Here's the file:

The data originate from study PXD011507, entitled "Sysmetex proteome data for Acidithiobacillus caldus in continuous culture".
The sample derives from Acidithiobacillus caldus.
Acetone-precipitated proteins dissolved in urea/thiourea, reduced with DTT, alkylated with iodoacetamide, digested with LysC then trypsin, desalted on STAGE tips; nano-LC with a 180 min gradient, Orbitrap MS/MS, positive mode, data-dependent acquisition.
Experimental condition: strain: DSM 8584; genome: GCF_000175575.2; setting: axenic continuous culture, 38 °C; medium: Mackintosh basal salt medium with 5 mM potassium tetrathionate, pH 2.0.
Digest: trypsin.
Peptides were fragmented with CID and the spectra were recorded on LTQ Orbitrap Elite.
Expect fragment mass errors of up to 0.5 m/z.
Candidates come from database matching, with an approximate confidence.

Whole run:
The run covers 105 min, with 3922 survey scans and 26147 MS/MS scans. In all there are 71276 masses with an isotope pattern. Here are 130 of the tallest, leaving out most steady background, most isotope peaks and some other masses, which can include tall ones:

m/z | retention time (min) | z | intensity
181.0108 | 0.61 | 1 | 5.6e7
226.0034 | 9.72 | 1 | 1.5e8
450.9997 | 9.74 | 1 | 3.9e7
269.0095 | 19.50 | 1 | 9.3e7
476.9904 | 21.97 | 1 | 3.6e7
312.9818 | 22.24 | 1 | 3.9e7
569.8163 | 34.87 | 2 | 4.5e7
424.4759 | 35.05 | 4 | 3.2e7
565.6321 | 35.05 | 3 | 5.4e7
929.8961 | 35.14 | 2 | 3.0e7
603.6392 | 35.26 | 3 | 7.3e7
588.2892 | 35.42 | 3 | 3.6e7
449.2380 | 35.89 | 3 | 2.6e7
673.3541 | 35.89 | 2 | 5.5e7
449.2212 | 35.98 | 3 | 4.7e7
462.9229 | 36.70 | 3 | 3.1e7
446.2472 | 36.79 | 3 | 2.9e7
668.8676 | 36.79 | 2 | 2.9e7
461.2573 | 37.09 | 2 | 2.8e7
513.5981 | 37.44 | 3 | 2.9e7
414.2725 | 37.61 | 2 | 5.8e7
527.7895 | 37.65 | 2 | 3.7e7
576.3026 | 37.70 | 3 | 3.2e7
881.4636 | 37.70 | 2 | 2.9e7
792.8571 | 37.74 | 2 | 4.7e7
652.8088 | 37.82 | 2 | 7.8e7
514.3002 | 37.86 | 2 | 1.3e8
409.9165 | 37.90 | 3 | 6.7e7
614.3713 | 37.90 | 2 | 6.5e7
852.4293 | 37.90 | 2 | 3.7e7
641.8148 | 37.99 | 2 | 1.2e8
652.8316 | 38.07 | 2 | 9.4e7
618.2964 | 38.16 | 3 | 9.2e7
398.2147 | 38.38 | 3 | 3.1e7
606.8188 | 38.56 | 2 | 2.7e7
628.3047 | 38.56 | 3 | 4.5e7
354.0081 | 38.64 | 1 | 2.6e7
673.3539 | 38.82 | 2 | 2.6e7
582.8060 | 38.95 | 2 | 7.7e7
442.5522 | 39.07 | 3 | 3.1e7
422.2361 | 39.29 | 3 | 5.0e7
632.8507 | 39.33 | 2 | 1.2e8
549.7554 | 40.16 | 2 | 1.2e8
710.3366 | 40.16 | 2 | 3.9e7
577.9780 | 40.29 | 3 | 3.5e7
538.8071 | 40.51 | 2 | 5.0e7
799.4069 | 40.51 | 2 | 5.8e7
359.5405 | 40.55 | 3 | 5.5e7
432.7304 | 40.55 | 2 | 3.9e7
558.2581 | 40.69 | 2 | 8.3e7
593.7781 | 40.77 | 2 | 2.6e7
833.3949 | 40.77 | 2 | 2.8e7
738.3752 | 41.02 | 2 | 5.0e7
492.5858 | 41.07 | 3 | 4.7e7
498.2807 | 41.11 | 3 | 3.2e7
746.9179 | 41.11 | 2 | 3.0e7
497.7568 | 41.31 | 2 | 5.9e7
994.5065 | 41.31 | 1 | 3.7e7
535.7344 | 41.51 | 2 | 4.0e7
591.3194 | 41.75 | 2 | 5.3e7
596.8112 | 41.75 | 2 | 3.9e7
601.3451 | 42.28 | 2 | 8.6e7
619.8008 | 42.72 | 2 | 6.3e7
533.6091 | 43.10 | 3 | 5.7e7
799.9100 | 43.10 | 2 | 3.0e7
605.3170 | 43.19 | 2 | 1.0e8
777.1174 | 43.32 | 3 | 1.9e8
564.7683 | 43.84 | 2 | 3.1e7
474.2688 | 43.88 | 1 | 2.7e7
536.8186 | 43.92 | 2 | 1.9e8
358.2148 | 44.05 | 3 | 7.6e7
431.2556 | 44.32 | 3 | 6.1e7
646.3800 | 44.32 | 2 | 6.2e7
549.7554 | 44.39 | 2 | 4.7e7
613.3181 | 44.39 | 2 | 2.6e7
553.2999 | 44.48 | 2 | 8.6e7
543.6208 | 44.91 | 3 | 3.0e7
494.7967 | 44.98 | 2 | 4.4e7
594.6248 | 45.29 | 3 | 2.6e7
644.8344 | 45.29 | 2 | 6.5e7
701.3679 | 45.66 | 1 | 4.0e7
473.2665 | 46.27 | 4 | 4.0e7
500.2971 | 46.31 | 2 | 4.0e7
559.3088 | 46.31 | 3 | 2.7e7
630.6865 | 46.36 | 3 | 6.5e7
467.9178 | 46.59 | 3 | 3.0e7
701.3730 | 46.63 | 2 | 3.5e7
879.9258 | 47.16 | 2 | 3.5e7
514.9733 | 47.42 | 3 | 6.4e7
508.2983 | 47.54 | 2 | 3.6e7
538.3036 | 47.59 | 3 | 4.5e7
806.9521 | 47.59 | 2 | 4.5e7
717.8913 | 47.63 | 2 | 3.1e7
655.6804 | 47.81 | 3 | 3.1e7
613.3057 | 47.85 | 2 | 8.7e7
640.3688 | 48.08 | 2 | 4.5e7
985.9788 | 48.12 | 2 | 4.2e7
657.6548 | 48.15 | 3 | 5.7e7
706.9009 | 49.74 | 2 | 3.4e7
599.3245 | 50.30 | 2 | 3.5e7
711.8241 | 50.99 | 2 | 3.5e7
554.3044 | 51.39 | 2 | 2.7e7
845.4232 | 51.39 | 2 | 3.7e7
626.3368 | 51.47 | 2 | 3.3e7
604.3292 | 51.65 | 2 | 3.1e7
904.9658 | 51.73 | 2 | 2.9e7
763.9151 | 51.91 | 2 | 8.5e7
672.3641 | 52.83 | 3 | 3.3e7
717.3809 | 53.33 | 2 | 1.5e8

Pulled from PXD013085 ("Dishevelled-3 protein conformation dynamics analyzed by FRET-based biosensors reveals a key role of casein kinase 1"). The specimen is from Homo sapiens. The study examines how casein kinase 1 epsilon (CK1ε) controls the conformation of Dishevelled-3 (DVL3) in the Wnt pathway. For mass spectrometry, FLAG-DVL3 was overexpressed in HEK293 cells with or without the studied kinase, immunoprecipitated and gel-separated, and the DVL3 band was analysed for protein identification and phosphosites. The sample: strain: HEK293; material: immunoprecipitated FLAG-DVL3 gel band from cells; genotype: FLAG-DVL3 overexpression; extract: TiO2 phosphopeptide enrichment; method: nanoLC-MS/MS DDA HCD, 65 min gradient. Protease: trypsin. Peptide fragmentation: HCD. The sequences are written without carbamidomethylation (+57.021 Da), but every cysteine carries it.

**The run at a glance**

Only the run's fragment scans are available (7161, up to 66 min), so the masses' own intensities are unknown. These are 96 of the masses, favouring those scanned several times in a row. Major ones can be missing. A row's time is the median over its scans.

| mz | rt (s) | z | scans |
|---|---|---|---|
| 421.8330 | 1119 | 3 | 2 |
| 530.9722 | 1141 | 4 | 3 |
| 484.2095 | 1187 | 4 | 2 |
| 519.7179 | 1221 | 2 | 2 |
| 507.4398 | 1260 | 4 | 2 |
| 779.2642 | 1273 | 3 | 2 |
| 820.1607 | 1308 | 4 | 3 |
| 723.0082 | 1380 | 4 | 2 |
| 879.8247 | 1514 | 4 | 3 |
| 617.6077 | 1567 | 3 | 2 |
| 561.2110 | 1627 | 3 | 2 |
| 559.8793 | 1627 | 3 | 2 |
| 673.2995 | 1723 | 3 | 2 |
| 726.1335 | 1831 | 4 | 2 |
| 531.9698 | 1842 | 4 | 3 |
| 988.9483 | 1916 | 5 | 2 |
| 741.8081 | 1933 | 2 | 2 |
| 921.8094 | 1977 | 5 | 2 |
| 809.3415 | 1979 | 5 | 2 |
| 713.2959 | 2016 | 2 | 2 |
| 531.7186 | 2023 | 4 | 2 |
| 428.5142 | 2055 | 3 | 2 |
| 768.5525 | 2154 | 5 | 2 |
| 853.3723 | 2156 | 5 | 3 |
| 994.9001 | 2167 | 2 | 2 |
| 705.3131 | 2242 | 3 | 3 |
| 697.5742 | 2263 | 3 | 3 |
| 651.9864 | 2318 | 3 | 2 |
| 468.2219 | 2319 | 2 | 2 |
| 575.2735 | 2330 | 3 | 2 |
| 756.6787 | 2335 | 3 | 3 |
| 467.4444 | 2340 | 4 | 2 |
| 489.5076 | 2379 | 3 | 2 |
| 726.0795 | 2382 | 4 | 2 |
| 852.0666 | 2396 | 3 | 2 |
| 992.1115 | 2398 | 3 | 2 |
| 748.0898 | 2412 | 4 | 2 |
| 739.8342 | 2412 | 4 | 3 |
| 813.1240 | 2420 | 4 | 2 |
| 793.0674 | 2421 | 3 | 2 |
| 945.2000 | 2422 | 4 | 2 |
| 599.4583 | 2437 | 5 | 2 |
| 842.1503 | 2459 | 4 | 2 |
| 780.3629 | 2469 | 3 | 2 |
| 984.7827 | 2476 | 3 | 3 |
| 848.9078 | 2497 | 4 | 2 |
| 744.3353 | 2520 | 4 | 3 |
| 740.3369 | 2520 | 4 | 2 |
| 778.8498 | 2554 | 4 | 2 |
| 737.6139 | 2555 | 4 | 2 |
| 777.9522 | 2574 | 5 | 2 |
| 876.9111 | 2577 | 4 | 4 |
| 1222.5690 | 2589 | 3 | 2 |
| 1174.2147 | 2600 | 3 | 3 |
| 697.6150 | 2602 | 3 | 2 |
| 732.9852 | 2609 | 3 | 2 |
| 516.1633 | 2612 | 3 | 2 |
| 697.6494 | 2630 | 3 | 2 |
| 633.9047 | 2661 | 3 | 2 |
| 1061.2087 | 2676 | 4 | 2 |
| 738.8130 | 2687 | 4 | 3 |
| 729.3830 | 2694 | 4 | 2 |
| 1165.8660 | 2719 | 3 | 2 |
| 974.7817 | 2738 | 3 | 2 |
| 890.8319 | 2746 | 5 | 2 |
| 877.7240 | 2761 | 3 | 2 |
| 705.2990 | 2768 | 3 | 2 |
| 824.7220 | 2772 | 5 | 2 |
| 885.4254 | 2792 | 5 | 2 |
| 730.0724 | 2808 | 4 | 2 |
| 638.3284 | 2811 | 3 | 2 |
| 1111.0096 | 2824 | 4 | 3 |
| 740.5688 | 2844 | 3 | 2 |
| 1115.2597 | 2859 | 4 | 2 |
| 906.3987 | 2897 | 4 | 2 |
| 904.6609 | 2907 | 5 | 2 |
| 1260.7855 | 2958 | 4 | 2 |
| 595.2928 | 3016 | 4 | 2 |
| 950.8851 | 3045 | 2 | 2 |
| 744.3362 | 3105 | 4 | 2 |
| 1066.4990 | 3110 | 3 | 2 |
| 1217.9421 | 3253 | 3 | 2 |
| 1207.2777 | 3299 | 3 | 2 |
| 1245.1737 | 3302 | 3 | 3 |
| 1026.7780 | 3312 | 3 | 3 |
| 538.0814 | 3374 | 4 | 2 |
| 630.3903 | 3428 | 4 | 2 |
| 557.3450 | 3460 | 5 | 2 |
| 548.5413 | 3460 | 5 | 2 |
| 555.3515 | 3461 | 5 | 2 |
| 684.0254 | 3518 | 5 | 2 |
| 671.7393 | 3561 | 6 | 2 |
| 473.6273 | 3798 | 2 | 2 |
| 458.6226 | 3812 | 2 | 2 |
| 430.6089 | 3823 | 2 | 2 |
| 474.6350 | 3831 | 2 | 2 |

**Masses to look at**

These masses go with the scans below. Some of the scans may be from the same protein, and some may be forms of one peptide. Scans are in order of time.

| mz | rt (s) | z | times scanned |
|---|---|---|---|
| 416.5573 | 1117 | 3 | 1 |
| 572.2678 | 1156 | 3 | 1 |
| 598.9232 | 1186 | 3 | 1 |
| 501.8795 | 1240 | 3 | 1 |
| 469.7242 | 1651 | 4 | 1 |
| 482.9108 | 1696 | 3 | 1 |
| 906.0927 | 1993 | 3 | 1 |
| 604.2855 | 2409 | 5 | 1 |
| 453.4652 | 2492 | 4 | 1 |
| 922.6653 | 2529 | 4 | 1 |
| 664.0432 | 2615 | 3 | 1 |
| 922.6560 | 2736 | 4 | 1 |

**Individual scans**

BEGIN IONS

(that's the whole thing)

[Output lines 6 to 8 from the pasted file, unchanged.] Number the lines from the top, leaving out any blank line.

Peptides were fragmented with CID and the spectra were recorded on LTQ Orbitrap Elite.
Expect fragment mass errors of up to 0.5 m/z.
Candidates come from database matching, with an approximate confidence.